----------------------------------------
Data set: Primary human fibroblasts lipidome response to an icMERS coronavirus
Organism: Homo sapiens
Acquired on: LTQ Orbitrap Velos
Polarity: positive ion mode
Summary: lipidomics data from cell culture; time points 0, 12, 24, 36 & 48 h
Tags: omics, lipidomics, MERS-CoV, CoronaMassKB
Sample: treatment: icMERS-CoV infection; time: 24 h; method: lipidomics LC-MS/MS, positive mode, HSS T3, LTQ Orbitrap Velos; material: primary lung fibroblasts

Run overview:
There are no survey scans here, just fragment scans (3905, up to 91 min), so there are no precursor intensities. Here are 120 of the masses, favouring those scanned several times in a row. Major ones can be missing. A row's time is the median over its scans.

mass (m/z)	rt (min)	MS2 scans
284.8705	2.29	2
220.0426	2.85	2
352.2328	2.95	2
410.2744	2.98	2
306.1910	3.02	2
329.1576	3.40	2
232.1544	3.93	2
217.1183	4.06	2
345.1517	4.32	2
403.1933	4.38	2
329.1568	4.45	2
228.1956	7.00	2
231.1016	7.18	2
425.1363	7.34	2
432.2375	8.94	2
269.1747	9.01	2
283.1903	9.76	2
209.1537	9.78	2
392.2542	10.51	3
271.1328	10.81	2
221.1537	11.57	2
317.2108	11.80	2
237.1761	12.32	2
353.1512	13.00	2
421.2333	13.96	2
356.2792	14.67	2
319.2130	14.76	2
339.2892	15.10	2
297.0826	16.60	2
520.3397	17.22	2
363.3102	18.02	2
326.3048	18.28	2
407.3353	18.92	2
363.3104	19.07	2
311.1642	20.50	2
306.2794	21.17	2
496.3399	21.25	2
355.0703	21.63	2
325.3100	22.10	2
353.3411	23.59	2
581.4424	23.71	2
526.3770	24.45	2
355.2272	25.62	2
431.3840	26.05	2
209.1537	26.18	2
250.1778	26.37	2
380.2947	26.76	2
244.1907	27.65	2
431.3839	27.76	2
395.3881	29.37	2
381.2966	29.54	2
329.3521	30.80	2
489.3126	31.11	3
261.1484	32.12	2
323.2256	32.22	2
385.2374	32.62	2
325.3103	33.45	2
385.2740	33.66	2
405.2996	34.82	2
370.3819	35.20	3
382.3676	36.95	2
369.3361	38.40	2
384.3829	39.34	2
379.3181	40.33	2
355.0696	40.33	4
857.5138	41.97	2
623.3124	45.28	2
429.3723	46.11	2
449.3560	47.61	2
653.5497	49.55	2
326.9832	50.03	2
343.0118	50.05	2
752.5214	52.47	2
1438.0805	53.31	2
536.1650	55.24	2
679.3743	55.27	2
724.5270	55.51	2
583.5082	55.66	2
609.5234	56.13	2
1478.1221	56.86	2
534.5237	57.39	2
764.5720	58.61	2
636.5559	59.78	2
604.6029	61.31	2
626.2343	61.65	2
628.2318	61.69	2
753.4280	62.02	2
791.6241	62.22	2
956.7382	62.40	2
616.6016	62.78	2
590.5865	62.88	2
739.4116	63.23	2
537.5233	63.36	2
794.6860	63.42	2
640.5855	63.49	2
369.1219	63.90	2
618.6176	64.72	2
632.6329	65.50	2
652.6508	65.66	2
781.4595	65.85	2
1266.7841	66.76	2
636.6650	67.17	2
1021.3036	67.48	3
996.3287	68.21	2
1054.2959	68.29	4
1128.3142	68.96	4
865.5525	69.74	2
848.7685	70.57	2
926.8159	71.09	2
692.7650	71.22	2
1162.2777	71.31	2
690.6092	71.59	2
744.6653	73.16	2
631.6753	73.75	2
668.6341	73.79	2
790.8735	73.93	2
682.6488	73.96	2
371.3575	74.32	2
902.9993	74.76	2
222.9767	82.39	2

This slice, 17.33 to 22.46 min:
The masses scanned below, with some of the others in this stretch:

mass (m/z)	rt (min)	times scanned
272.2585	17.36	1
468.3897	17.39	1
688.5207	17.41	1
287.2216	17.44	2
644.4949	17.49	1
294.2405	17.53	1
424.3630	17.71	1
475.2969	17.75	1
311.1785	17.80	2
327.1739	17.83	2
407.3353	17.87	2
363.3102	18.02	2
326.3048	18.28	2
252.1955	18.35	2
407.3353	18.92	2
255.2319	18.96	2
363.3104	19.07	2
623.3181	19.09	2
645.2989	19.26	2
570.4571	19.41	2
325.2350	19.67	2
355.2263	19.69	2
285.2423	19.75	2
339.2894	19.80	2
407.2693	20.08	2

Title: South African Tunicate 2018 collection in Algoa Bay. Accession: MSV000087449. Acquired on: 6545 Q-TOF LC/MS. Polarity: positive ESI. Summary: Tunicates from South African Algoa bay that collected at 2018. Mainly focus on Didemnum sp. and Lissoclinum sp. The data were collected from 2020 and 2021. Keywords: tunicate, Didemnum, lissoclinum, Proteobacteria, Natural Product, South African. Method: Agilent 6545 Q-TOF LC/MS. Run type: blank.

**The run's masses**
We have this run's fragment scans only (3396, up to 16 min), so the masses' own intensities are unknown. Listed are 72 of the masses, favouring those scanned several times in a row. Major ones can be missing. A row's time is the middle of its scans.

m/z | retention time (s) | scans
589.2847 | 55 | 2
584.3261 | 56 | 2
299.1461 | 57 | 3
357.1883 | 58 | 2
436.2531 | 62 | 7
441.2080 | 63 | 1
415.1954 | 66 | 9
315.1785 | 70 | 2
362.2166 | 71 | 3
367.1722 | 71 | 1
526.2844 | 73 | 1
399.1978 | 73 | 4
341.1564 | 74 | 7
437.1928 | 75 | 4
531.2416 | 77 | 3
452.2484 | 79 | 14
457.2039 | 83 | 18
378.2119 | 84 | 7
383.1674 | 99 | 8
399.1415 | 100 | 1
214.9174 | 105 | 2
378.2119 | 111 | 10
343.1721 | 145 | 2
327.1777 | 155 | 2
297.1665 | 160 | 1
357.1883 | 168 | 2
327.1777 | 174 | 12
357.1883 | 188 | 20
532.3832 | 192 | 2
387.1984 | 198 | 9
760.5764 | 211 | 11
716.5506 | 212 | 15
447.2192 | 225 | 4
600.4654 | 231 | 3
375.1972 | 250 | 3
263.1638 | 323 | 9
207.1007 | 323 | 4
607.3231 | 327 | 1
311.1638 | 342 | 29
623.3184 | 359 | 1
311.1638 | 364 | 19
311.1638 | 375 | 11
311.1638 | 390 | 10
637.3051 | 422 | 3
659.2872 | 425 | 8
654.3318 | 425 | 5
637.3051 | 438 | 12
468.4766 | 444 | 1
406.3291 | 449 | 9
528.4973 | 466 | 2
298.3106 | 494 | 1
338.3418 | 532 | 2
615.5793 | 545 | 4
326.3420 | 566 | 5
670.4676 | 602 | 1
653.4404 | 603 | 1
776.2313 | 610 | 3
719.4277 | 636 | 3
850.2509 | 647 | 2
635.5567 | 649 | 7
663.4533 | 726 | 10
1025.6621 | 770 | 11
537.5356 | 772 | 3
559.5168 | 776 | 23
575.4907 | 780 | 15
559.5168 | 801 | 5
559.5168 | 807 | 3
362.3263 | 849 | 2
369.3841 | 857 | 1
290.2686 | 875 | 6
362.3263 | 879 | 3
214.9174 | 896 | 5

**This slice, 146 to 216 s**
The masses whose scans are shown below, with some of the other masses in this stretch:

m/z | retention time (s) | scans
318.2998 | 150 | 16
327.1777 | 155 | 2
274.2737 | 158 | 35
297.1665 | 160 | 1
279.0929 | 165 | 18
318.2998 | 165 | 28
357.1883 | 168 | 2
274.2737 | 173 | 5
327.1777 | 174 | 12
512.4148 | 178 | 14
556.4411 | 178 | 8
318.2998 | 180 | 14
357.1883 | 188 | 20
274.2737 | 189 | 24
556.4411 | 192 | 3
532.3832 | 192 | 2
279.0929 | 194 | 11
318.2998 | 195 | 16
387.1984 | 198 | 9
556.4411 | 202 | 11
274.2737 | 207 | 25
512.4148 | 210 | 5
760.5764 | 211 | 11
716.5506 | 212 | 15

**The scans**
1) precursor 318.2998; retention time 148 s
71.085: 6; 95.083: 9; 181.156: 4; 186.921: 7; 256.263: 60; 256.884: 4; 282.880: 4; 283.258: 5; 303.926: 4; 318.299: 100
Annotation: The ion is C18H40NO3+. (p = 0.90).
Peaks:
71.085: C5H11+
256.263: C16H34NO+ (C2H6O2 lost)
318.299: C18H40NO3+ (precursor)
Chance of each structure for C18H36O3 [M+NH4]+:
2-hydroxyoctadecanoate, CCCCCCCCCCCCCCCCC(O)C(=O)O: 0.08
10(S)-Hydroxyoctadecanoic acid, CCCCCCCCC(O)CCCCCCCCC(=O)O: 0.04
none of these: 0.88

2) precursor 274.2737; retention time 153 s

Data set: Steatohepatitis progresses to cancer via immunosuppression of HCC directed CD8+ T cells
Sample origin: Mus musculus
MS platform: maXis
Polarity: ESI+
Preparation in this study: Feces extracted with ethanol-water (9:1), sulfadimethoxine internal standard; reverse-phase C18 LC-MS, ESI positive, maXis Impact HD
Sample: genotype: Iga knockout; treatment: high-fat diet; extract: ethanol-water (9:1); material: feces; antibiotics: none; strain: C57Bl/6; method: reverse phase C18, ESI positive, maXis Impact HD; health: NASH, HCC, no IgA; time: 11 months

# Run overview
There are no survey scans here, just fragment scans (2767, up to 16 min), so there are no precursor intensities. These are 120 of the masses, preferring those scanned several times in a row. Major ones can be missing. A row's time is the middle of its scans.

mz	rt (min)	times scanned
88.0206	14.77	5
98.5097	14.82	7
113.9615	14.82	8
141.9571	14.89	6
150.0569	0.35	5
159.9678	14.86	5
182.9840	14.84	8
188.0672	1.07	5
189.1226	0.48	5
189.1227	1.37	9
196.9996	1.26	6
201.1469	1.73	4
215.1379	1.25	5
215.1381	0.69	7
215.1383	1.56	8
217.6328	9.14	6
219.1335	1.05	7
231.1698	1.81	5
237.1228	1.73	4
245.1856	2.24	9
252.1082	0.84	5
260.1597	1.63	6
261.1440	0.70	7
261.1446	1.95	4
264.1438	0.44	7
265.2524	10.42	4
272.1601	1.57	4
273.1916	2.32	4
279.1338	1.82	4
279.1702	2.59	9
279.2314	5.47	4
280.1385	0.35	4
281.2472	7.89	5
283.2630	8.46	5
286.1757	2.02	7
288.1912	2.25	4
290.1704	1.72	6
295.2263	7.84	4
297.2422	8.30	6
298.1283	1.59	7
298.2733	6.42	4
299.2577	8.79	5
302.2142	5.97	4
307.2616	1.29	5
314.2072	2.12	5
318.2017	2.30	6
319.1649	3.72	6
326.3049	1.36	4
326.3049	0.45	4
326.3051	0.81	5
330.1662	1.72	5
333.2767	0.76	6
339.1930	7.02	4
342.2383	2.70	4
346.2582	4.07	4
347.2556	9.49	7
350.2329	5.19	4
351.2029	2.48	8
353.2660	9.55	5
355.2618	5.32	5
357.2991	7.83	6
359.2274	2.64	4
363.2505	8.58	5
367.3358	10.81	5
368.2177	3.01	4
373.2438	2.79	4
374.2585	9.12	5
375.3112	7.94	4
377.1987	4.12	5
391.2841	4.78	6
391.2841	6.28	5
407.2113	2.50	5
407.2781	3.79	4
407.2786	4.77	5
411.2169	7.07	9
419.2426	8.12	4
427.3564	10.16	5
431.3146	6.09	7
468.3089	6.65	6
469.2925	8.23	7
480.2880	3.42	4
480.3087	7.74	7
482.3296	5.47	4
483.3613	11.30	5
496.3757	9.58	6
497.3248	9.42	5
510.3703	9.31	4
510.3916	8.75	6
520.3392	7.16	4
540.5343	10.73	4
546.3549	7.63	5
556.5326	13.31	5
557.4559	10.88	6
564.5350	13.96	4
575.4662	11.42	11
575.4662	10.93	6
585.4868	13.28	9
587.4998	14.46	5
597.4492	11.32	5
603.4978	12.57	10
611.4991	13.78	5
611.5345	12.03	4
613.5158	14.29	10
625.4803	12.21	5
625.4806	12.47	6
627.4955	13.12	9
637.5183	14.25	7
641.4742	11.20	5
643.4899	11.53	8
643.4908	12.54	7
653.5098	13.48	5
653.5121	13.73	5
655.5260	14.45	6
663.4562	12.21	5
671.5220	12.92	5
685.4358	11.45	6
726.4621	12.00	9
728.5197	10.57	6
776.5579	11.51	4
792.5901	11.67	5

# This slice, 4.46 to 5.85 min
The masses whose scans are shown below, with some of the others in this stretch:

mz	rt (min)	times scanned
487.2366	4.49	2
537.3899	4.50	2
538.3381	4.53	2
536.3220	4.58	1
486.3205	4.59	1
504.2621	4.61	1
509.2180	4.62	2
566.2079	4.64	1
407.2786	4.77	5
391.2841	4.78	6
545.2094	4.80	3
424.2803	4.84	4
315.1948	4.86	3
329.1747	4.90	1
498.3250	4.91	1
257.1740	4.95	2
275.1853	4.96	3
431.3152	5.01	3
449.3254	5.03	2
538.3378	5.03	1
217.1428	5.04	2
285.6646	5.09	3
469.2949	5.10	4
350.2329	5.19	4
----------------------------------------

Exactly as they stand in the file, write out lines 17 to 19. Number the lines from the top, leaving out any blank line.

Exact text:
232.1544	3.93	2
217.1183	4.06	2
345.1517	4.32	2